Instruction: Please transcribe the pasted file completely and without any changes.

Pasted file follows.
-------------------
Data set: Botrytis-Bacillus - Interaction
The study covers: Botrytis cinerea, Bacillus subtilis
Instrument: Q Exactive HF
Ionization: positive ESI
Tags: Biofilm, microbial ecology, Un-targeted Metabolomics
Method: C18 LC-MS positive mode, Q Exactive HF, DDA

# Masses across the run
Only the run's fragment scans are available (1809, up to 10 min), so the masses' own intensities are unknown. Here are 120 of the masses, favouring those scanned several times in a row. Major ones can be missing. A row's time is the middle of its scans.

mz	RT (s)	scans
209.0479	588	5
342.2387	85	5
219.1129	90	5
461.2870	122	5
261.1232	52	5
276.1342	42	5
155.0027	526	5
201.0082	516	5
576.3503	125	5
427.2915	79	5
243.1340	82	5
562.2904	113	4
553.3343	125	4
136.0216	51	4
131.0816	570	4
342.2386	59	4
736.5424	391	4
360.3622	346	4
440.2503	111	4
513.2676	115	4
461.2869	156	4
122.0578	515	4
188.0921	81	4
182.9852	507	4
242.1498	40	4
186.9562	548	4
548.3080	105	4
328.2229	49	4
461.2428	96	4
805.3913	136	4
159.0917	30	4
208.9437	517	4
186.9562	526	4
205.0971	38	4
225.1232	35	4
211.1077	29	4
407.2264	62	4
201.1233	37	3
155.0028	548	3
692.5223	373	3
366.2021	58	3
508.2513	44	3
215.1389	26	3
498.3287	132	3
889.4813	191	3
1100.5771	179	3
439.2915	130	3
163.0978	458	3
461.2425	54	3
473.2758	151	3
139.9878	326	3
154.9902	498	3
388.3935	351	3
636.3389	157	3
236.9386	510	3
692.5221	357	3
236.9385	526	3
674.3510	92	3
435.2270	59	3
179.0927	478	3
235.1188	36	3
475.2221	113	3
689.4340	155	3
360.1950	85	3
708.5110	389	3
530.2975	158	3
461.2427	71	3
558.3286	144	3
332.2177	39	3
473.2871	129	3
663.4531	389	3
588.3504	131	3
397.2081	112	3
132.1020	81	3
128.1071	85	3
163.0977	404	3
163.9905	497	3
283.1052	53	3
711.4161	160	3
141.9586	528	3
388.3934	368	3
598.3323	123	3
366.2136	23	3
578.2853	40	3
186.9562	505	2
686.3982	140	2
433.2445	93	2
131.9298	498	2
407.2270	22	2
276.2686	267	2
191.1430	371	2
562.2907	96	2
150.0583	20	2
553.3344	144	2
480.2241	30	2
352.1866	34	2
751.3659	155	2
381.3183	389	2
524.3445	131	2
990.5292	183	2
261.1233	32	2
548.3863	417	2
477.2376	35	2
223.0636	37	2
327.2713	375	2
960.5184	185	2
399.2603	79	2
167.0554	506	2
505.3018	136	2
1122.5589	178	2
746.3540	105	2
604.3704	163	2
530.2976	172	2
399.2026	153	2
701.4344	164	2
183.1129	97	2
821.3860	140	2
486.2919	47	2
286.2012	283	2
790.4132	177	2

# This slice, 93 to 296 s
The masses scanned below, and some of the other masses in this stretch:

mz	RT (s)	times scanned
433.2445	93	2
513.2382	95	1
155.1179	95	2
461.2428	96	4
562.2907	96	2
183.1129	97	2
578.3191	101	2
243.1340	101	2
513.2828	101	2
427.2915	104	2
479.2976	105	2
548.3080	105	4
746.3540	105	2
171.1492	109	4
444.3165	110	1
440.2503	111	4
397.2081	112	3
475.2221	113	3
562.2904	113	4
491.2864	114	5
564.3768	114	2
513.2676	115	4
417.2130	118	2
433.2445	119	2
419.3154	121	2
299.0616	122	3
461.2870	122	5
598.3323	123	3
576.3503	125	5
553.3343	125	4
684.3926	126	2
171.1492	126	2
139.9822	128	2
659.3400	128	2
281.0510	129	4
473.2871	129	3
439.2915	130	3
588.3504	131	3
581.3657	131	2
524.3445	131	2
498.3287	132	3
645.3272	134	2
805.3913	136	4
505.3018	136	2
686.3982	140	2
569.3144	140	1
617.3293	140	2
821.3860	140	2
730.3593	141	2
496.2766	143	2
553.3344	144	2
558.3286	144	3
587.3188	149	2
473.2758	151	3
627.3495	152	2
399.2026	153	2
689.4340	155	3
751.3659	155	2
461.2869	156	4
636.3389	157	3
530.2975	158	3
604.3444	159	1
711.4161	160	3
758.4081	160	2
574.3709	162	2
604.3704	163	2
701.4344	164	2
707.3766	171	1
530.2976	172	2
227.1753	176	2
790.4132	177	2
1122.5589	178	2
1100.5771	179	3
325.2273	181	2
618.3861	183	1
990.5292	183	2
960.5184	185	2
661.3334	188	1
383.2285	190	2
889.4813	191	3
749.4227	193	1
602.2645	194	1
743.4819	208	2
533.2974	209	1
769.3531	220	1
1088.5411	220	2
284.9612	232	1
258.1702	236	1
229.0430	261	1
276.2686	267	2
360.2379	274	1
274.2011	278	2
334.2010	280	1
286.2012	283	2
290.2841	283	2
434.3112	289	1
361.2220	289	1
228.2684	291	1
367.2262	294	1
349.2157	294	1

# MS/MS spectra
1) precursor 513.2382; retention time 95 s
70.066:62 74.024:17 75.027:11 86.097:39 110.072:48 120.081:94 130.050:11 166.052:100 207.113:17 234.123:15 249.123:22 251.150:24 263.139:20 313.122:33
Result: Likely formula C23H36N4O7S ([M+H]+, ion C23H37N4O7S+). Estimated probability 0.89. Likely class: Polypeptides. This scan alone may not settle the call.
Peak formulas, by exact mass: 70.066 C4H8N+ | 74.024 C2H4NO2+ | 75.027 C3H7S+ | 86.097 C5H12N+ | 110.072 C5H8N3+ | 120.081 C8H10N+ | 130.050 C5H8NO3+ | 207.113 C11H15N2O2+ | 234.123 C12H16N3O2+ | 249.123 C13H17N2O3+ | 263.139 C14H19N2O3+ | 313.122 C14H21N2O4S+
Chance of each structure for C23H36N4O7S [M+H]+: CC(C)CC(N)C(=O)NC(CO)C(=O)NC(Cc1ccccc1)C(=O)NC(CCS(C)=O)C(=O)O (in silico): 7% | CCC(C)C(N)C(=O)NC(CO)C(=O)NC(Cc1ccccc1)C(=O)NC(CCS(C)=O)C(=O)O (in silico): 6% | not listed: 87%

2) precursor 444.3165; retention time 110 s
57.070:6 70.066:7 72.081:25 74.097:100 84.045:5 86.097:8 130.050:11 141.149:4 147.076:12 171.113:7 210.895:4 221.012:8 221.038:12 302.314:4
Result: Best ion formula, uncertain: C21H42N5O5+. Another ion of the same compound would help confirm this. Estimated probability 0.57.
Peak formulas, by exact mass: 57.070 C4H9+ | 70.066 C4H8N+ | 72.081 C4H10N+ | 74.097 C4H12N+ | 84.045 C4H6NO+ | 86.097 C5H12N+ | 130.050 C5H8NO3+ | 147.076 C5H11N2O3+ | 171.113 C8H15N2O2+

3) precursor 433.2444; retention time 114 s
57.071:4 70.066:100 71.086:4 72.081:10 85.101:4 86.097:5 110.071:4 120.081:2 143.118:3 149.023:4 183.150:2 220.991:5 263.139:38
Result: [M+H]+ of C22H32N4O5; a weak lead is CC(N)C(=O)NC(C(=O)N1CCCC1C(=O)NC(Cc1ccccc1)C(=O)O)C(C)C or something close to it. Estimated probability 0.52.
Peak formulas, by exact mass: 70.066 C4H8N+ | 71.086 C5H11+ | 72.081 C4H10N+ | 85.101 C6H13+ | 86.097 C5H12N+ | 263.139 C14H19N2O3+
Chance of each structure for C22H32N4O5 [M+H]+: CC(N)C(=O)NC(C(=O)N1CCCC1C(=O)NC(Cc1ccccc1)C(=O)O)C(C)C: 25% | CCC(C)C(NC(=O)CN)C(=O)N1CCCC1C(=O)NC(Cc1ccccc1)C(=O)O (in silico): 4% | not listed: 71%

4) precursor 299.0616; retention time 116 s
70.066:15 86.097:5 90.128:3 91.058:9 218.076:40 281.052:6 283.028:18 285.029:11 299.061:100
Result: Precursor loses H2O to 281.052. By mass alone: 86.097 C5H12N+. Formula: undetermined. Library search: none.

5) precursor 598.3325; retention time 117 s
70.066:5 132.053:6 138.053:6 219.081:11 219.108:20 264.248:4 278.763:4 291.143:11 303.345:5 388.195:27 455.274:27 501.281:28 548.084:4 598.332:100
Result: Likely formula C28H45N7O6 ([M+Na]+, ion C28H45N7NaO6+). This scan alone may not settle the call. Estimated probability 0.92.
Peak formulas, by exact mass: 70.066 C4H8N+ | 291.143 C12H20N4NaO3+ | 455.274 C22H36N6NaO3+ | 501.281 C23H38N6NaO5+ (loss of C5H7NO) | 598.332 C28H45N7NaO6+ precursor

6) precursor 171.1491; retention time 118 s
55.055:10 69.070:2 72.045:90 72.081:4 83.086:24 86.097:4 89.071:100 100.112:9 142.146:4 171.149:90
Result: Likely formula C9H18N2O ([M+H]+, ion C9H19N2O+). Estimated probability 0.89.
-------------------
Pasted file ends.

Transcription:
Data set: Botrytis-Bacillus - Interaction
The study covers: Botrytis cinerea, Bacillus subtilis
Instrument: Q Exactive HF
Ionization: positive ESI
Tags: Biofilm, microbial ecology, Un-targeted Metabolomics
Method: C18 LC-MS positive mode, Q Exactive HF, DDA

# Masses across the run
Only the run's fragment scans are available (1809, up to 10 min), so the masses' own intensities are unknown. Here are 120 of the masses, favouring those scanned several times in a row. Major ones can be missing. A row's time is the middle of its scans.

mz	RT (s)	scans
209.0479	588	5
342.2387	85	5
219.1129	90	5
461.2870	122	5
261.1232	52	5
276.1342	42	5
155.0027	526	5
201.0082	516	5
576.3503	125	5
427.2915	79	5
243.1340	82	5
562.2904	113	4
553.3343	125	4
136.0216	51	4
131.0816	570	4
342.2386	59	4
736.5424	391	4
360.3622	346	4
440.2503	111	4
513.2676	115	4
461.2869	156	4
122.0578	515	4
188.0921	81	4
182.9852	507	4
242.1498	40	4
186.9562	548	4
548.3080	105	4
328.2229	49	4
461.2428	96	4
805.3913	136	4
159.0917	30	4
208.9437	517	4
186.9562	526	4
205.0971	38	4
225.1232	35	4
211.1077	29	4
407.2264	62	4
201.1233	37	3
155.0028	548	3
692.5223	373	3
366.2021	58	3
508.2513	44	3
215.1389	26	3
498.3287	132	3
889.4813	191	3
1100.5771	179	3
439.2915	130	3
163.0978	458	3
461.2425	54	3
473.2758	151	3
139.9878	326	3
154.9902	498	3
388.3935	351	3
636.3389	157	3
236.9386	510	3
692.5221	357	3
236.9385	526	3
674.3510	92	3
435.2270	59	3
179.0927	478	3
235.1188	36	3
475.2221	113	3
689.4340	155	3
360.1950	85	3
708.5110	389	3
530.2975	158	3
461.2427	71	3
558.3286	144	3
332.2177	39	3
473.2871	129	3
663.4531	389	3
588.3504	131	3
397.2081	112	3
132.1020	81	3
128.1071	85	3
163.0977	404	3
163.9905	497	3
283.1052	53	3
711.4161	160	3
141.9586	528	3
388.3934	368	3
598.3323	123	3
366.2136	23	3
578.2853	40	3
186.9562	505	2
686.3982	140	2
433.2445	93	2
131.9298	498	2
407.2270	22	2
276.2686	267	2
191.1430	371	2
562.2907	96	2
150.0583	20	2
553.3344	144	2
480.2241	30	2
352.1866	34	2
751.3659	155	2
381.3183	389	2
524.3445	131	2
990.5292	183	2
261.1233	32	2
548.3863	417	2
477.2376	35	2
223.0636	37	2
327.2713	375	2
960.5184	185	2
399.2603	79	2
167.0554	506	2
505.3018	136	2
1122.5589	178	2
746.3540	105	2
604.3704	163	2
530.2976	172	2
399.2026	153	2
701.4344	164	2
183.1129	97	2
821.3860	140	2
486.2919	47	2
286.2012	283	2
790.4132	177	2

# This slice, 93 to 296 s
The masses scanned below, and some of the other masses in this stretch:

mz	RT (s)	times scanned
433.2445	93	2
513.2382	95	1
155.1179	95	2
461.2428	96	4
562.2907	96	2
183.1129	97	2
578.3191	101	2
243.1340	101	2
513.2828	101	2
427.2915	104	2
479.2976	105	2
548.3080	105	4
746.3540	105	2
171.1492	109	4
444.3165	110	1
440.2503	111	4
397.2081	112	3
475.2221	113	3
562.2904	113	4
491.2864	114	5
564.3768	114	2
513.2676	115	4
417.2130	118	2
433.2445	119	2
419.3154	121	2
299.0616	122	3
461.2870	122	5
598.3323	123	3
576.3503	125	5
553.3343	125	4
684.3926	126	2
171.1492	126	2
139.9822	128	2
659.3400	128	2
281.0510	129	4
473.2871	129	3
439.2915	130	3
588.3504	131	3
581.3657	131	2
524.3445	131	2
498.3287	132	3
645.3272	134	2
805.3913	136	4
505.3018	136	2
686.3982	140	2
569.3144	140	1
617.3293	140	2
821.3860	140	2
730.3593	141	2
496.2766	143	2
553.3344	144	2
558.3286	144	3
587.3188	149	2
473.2758	151	3
627.3495	152	2
399.2026	153	2
689.4340	155	3
751.3659	155	2
461.2869	156	4
636.3389	157	3
530.2975	158	3
604.3444	159	1
711.4161	160	3
758.4081	160	2
574.3709	162	2
604.3704	163	2
701.4344	164	2
707.3766	171	1
530.2976	172	2
227.1753	176	2
790.4132	177	2
1122.5589	178	2
1100.5771	179	3
325.2273	181	2
618.3861	183	1
990.5292	183	2
960.5184	185	2
661.3334	188	1
383.2285	190	2
889.4813	191	3
749.4227	193	1
602.2645	194	1
743.4819	208	2
533.2974	209	1
769.3531	220	1
1088.5411	220	2
284.9612	232	1
258.1702	236	1
229.0430	261	1
276.2686	267	2
360.2379	274	1
274.2011	278	2
334.2010	280	1
286.2012	283	2
290.2841	283	2
434.3112	289	1
361.2220	289	1
228.2684	291	1
367.2262	294	1
349.2157	294	1

# MS/MS spectra
1) precursor 513.2382; retention time 95 s
70.066:62 74.024:17 75.027:11 86.097:39 110.072:48 120.081:94 130.050:11 166.052:100 207.113:17 234.123:15 249.123:22 251.150:24 263.139:20 313.122:33
Result: Likely formula C23H36N4O7S ([M+H]+, ion C23H37N4O7S+). Estimated probability 0.89. Likely class: Polypeptides. This scan alone may not settle the call.
Peak formulas, by exact mass: 70.066 C4H8N+ | 74.024 C2H4NO2+ | 75.027 C3H7S+ | 86.097 C5H12N+ | 110.072 C5H8N3+ | 120.081 C8H10N+ | 130.050 C5H8NO3+ | 207.113 C11H15N2O2+ | 234.123 C12H16N3O2+ | 249.123 C13H17N2O3+ | 263.139 C14H19N2O3+ | 313.122 C14H21N2O4S+
Chance of each structure for C23H36N4O7S [M+H]+: CC(C)CC(N)C(=O)NC(CO)C(=O)NC(Cc1ccccc1)C(=O)NC(CCS(C)=O)C(=O)O (in silico): 7% | CCC(C)C(N)C(=O)NC(CO)C(=O)NC(Cc1ccccc1)C(=O)NC(CCS(C)=O)C(=O)O (in silico): 6% | not listed: 87%

2) precursor 444.3165; retention time 110 s
57.070:6 70.066:7 72.081:25 74.097:100 84.045:5 86.097:8 130.050:11 141.149:4 147.076:12 171.113:7 210.895:4 221.012:8 221.038:12 302.314:4
Result: Best ion formula, uncertain: C21H42N5O5+. Another ion of the same compound would help confirm this. Estimated probability 0.57.
Peak formulas, by exact mass: 57.070 C4H9+ | 70.066 C4H8N+ | 72.081 C4H10N+ | 74.097 C4H12N+ | 84.045 C4H6NO+ | 86.097 C5H12N+ | 130.050 C5H8NO3+ | 147.076 C5H11N2O3+ | 171.113 C8H15N2O2+

3) precursor 433.2444; retention time 114 s
57.071:4 70.066:100 71.086:4 72.081:10 85.101:4 86.097:5 110.071:4 120.081:2 143.118:3 149.023:4 183.150:2 220.991:5 263.139:38
Result: [M+H]+ of C22H32N4O5; a weak lead is CC(N)C(=O)NC(C(=O)N1CCCC1C(=O)NC(Cc1ccccc1)C(=O)O)C(C)C or something close to it. Estimated probability 0.52.
Peak formulas, by exact mass: 70.066 C4H8N+ | 71.086 C5H11+ | 72.081 C4H10N+ | 85.101 C6H13+ | 86.097 C5H12N+ | 263.139 C14H19N2O3+
Chance of each structure for C22H32N4O5 [M+H]+: CC(N)C(=O)NC(C(=O)N1CCCC1C(=O)NC(Cc1ccccc1)C(=O)O)C(C)C: 25% | CCC(C)C(NC(=O)CN)C(=O)N1CCCC1C(=O)NC(Cc1ccccc1)C(=O)O (in silico): 4% | not listed: 71%

4) precursor 299.0616; retention time 116 s
70.066:15 86.097:5 90.128:3 91.058:9 218.076:40 281.052:6 283.028:18 285.029:11 299.061:100
Result: Precursor loses H2O to 281.052. By mass alone: 86.097 C5H12N+. Formula: undetermined. Library search: none.

5) precursor 598.3325; retention time 117 s
70.066:5 132.053:6 138.053:6 219.081:11 219.108:20 264.248:4 278.763:4 291.143:11 303.345:5 388.195:27 455.274:27 501.281:28 548.084:4 598.332:100
Result: Likely formula C28H45N7O6 ([M+Na]+, ion C28H45N7NaO6+). This scan alone may not settle the call. Estimated probability 0.92.
Peak formulas, by exact mass: 70.066 C4H8N+ | 291.143 C12H20N4NaO3+ | 455.274 C22H36N6NaO3+ | 501.281 C23H38N6NaO5+ (loss of C5H7NO) | 598.332 C28H45N7NaO6+ precursor

6) precursor 171.1491; retention time 118 s
55.055:10 69.070:2 72.045:90 72.081:4 83.086:24 86.097:4 89.071:100 100.112:9 142.146:4 171.149:90
Result: Likely formula C9H18N2O ([M+H]+, ion C9H19N2O+). Estimated probability 0.89.